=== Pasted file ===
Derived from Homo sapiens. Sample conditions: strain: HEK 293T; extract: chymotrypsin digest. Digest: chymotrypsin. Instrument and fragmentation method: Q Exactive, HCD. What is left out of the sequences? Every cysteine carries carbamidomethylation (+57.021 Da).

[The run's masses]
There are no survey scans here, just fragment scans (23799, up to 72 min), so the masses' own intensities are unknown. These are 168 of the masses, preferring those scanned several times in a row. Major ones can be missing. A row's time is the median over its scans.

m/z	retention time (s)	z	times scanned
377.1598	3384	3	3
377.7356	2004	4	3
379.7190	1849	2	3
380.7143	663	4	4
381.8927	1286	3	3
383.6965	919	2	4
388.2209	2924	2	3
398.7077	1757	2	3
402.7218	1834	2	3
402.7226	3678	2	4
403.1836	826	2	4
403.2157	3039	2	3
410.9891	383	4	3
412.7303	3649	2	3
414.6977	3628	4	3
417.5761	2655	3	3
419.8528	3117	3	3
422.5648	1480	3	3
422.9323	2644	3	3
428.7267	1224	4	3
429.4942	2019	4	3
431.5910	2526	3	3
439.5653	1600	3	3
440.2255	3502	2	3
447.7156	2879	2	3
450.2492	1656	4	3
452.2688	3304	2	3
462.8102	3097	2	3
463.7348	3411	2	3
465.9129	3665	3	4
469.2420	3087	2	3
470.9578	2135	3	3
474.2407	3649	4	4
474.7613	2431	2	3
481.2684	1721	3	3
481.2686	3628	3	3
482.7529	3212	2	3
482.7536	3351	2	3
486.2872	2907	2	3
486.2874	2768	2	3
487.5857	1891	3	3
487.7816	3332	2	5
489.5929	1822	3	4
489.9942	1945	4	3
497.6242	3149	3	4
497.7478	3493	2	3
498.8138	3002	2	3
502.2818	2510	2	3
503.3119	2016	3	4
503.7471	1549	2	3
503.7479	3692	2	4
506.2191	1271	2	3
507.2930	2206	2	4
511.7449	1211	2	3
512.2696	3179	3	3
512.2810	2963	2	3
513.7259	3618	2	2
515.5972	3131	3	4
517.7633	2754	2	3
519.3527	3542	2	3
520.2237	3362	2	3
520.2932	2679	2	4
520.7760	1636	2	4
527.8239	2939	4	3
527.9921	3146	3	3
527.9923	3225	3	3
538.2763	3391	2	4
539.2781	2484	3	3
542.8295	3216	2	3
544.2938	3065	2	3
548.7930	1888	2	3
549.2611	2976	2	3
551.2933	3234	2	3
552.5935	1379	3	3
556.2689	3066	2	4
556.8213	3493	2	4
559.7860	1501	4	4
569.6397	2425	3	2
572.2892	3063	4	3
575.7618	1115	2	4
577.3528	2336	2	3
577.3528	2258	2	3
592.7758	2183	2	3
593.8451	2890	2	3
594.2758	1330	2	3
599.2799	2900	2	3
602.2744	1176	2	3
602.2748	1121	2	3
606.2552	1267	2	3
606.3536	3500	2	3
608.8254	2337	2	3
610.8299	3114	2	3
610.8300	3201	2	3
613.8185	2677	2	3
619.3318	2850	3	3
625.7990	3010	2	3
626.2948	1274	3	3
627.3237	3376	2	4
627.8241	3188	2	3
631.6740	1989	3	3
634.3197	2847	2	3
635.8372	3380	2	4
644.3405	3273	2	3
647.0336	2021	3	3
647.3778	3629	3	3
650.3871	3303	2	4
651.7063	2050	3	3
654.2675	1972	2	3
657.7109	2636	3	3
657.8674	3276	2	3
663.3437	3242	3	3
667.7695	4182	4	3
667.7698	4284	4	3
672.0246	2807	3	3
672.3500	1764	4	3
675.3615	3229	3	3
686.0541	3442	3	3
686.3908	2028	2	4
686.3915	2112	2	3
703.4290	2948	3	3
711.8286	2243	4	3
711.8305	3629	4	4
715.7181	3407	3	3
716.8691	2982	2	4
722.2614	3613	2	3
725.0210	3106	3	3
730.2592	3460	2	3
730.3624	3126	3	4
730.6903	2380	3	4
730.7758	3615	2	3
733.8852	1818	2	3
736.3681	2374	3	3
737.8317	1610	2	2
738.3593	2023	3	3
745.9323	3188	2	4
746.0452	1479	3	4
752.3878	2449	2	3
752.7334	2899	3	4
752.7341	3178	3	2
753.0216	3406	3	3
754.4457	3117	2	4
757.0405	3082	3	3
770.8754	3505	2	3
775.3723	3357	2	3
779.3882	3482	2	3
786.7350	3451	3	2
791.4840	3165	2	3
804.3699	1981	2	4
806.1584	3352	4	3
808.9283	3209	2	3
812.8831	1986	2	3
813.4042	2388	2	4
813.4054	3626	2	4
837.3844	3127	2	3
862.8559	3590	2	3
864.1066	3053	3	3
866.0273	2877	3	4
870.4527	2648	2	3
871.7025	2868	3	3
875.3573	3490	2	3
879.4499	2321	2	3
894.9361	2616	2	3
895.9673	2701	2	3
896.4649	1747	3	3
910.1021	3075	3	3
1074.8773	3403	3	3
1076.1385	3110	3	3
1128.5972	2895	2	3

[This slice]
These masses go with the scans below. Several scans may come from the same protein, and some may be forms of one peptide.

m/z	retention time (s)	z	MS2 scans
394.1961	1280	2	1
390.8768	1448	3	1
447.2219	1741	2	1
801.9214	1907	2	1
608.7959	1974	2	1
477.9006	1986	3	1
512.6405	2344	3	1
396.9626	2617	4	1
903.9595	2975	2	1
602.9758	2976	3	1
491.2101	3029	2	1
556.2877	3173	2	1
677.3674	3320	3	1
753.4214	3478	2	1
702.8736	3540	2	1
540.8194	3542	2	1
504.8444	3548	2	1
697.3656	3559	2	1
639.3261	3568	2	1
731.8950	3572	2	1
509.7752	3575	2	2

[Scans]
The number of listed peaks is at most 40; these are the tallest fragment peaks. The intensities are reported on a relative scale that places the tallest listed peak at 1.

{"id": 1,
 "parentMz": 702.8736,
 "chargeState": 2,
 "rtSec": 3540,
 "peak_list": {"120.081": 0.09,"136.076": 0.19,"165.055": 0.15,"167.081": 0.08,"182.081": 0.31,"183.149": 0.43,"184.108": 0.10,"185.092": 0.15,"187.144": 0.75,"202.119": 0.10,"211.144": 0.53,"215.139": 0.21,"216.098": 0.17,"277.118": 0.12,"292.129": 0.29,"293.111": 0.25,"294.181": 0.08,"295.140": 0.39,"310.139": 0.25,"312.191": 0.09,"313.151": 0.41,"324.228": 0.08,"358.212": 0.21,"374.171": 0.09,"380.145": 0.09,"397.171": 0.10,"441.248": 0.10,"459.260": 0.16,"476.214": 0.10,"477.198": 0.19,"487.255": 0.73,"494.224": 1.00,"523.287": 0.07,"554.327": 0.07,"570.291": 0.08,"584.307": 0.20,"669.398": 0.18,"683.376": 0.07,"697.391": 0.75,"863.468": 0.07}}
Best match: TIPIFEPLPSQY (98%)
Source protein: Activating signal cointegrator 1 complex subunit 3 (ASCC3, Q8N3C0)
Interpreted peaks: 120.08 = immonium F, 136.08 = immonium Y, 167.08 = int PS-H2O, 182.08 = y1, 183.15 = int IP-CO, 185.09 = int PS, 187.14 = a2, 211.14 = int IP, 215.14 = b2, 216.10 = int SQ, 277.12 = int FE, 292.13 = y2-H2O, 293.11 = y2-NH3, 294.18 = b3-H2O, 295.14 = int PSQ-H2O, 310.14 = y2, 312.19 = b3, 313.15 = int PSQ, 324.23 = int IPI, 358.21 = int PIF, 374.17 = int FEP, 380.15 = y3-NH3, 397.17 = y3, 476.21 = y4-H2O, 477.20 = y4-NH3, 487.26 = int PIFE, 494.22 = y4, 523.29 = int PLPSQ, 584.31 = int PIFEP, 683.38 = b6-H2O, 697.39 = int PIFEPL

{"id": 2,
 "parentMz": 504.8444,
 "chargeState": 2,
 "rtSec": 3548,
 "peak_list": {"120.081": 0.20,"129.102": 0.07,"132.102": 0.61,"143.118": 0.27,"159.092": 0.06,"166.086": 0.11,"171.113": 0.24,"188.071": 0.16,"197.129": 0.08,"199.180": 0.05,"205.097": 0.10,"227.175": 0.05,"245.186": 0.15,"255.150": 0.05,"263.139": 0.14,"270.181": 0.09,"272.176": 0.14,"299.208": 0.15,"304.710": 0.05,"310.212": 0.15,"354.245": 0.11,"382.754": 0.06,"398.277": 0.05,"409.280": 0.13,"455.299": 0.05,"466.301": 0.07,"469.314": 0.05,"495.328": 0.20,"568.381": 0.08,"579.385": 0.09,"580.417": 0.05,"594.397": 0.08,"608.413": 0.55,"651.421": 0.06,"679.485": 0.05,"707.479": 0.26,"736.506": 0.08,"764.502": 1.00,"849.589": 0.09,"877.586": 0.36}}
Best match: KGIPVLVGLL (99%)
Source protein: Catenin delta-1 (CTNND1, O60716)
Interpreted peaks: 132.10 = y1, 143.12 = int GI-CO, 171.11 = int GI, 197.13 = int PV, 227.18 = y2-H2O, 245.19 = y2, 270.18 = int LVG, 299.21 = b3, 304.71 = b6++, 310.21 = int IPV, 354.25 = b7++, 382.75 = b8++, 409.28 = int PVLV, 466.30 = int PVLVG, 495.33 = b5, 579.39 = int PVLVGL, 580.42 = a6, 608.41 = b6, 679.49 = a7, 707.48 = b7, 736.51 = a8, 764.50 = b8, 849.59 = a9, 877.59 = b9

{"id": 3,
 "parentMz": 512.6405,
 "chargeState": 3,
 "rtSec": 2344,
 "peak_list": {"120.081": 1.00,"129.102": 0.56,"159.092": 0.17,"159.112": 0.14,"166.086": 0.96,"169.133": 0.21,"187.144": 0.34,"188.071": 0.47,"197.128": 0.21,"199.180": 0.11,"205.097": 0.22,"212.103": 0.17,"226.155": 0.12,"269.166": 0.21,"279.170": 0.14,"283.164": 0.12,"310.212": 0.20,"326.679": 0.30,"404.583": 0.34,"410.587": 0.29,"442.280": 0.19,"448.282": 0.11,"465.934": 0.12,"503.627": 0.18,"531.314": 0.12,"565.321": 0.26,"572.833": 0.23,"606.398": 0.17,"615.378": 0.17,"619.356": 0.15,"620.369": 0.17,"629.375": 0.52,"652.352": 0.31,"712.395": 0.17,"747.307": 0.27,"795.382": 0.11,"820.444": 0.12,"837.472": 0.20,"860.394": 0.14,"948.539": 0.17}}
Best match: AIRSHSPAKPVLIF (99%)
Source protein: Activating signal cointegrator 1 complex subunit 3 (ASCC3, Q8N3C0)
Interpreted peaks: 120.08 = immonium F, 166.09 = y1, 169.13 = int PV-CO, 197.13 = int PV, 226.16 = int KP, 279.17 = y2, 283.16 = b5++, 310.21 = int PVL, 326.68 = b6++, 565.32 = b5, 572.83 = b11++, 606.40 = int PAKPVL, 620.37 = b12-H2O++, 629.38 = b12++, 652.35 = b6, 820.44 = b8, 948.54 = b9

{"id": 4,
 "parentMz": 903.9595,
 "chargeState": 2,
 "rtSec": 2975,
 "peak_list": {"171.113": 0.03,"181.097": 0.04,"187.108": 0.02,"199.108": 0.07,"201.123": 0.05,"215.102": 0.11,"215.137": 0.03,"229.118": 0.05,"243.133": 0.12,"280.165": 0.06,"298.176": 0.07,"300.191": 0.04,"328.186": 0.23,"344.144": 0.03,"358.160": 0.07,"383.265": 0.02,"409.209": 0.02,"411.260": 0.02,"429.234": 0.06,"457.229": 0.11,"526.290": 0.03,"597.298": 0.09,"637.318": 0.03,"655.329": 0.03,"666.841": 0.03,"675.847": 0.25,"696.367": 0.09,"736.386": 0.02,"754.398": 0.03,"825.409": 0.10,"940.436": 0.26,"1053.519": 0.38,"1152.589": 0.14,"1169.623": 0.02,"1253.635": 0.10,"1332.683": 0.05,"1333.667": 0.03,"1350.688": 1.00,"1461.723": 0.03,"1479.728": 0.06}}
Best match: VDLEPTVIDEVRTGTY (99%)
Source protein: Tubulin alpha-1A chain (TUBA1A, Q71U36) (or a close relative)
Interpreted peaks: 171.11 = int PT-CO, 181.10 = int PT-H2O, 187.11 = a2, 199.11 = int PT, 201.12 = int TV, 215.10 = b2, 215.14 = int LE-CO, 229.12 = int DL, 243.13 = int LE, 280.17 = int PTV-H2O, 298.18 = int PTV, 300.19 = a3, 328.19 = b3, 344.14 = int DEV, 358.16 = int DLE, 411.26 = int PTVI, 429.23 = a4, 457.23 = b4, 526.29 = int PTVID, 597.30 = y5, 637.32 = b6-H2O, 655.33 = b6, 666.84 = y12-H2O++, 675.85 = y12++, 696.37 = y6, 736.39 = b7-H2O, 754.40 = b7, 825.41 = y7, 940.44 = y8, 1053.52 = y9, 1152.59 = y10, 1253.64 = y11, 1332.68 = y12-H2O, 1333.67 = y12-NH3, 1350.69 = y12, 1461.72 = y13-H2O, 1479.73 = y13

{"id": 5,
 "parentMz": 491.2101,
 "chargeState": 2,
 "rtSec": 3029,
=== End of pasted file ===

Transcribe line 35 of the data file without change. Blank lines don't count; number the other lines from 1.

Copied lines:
469.2420	3087	2	3